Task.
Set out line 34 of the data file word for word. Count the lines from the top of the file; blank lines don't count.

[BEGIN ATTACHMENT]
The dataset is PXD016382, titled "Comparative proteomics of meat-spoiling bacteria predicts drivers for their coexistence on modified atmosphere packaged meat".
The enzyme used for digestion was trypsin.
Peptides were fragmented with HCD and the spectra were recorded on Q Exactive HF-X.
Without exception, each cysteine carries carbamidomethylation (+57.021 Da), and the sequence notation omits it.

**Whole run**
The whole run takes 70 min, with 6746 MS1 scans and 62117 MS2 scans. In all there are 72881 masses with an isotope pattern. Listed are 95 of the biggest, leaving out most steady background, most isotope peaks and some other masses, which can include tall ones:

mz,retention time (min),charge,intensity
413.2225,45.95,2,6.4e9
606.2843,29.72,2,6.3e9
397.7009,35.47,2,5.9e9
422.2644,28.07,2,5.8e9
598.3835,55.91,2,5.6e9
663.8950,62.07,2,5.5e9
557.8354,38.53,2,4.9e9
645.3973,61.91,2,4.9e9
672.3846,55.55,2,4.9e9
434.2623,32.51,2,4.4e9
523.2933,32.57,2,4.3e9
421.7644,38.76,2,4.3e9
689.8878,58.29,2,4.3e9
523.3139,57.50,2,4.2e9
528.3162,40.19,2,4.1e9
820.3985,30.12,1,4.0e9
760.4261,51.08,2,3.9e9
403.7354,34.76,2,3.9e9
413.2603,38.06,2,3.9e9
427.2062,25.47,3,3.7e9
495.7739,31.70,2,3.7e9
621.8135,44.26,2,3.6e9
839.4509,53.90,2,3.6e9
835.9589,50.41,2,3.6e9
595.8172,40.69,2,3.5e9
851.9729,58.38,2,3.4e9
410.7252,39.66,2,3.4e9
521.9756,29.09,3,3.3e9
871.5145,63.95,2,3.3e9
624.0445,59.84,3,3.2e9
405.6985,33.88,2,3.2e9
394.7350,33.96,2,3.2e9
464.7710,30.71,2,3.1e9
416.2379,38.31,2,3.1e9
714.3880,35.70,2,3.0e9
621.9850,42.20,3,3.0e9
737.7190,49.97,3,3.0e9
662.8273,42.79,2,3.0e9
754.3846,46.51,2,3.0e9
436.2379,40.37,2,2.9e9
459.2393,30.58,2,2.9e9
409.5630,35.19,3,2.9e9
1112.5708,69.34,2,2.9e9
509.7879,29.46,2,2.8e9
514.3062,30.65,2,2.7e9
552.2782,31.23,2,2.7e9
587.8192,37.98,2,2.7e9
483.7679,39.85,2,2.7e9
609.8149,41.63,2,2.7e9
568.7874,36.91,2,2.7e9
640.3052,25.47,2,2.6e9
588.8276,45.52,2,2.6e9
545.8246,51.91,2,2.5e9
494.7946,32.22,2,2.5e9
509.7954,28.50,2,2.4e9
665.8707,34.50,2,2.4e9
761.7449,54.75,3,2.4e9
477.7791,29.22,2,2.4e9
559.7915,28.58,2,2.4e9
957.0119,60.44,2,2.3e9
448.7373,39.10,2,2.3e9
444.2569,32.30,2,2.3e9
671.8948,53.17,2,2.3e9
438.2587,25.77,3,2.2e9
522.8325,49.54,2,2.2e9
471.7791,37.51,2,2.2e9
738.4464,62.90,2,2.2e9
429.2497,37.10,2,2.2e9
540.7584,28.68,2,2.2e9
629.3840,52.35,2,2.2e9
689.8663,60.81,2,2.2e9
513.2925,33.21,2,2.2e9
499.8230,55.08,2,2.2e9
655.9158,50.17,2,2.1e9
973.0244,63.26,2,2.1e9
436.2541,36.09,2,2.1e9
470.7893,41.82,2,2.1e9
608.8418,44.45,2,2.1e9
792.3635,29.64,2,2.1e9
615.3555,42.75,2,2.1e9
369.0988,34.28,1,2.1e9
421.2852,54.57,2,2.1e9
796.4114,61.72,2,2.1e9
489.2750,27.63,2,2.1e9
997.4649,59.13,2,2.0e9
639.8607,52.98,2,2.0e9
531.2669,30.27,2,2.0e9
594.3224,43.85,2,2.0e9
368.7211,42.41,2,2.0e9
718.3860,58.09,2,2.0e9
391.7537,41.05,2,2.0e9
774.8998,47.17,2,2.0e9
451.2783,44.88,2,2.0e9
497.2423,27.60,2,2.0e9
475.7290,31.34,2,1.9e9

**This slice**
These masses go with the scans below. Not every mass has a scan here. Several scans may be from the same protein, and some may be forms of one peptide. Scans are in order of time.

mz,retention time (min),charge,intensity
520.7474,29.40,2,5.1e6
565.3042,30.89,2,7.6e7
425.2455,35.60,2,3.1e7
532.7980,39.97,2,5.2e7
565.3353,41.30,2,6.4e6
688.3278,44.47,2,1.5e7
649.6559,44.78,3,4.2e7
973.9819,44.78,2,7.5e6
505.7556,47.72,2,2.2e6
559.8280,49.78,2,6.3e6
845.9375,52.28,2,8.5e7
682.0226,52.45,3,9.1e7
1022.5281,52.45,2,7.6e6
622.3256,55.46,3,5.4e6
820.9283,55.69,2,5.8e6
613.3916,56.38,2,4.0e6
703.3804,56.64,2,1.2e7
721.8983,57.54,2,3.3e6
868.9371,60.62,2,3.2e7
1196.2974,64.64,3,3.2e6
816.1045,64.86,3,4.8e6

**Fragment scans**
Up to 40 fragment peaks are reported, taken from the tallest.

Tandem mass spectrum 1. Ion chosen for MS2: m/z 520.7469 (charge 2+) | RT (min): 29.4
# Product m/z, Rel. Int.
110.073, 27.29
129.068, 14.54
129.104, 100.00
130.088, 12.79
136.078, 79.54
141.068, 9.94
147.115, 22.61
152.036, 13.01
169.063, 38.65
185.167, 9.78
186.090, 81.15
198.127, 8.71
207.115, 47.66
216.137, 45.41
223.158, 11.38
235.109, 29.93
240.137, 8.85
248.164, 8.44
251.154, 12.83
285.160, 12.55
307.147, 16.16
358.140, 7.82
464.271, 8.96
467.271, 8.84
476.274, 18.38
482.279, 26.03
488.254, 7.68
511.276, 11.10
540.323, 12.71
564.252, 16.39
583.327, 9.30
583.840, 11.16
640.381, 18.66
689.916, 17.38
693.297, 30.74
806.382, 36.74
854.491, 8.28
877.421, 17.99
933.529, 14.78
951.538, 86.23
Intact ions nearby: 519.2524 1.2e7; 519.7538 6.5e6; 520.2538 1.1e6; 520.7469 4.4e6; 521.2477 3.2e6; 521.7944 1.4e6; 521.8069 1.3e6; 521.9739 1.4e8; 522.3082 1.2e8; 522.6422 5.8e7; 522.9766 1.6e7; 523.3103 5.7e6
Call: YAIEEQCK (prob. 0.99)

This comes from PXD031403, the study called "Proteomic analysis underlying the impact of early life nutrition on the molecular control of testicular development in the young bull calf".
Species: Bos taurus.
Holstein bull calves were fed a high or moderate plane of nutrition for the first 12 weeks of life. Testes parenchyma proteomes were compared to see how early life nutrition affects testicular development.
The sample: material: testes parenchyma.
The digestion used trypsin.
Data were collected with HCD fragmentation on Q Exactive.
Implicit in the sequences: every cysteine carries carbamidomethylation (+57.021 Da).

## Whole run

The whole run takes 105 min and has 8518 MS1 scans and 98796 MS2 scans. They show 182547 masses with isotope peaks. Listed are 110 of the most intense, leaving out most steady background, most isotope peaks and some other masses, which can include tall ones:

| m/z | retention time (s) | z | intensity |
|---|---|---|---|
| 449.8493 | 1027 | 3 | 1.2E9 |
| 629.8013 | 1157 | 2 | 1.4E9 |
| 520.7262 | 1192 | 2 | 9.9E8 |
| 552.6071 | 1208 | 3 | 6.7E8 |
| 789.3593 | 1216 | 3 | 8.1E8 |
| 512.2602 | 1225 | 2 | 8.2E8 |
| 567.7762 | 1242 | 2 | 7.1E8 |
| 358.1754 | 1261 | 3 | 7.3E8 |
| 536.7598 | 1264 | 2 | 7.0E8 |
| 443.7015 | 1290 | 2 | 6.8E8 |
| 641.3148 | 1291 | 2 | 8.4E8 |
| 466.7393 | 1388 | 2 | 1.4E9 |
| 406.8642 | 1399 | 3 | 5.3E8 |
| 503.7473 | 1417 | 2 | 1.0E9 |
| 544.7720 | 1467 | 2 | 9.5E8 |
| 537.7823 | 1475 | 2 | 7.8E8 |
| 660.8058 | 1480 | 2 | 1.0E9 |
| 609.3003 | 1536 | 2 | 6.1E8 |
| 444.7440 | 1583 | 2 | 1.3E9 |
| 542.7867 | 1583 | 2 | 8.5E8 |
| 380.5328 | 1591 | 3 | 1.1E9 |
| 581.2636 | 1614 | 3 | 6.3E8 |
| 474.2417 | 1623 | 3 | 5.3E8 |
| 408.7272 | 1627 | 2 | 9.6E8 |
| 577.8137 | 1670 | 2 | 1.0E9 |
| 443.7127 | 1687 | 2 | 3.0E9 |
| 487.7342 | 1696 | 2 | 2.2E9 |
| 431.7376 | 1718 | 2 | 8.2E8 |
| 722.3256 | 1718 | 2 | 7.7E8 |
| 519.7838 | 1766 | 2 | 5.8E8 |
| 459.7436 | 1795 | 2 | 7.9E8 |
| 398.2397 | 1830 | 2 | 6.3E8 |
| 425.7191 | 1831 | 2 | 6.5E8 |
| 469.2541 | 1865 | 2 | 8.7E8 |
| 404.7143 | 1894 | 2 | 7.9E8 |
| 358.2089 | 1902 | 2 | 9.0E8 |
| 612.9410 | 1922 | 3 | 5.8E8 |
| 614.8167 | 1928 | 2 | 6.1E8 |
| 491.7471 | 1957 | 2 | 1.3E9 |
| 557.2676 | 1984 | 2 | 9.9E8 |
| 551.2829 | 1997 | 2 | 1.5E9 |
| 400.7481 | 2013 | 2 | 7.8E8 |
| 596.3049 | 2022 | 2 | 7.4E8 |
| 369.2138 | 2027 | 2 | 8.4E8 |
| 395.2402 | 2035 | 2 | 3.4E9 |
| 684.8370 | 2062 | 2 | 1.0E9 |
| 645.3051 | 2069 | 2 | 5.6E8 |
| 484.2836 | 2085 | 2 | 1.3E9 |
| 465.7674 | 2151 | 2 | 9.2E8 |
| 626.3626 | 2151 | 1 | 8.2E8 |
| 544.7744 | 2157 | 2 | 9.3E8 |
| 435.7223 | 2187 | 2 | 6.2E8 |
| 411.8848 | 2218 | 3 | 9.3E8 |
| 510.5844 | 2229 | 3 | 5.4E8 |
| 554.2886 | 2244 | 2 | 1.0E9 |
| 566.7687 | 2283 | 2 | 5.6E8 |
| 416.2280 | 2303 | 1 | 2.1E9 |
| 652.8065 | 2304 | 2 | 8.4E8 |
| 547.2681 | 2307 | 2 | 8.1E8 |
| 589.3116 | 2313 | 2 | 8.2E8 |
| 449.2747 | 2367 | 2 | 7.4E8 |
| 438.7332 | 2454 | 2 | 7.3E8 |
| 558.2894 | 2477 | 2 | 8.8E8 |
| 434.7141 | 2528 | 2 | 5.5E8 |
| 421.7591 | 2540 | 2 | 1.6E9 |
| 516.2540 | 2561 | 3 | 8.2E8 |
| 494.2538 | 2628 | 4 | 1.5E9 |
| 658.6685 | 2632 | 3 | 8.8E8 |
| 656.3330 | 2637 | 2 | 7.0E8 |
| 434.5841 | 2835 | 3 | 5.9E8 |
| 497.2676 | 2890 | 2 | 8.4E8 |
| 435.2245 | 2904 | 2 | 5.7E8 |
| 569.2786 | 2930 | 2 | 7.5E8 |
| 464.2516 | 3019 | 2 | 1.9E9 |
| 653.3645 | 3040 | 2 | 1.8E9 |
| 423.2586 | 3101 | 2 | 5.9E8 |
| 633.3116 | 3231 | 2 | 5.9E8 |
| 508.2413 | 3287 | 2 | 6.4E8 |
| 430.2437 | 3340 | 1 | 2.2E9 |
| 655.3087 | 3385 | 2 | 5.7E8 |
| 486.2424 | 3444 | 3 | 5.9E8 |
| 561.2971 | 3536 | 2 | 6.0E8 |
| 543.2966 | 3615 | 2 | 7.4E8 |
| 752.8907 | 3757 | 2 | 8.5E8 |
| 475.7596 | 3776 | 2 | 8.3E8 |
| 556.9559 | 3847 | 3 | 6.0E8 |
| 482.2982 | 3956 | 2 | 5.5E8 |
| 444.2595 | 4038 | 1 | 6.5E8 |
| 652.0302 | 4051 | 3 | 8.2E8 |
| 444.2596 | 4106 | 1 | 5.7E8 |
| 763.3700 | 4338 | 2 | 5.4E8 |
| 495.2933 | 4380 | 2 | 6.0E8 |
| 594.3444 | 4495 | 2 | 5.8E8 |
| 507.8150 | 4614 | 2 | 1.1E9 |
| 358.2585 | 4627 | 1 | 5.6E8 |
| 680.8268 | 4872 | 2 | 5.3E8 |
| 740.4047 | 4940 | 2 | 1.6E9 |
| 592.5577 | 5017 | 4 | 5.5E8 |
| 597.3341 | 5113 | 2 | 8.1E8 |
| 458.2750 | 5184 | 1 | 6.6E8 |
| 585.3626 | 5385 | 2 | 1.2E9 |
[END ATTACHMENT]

410.7252,39.66,2,3.4e9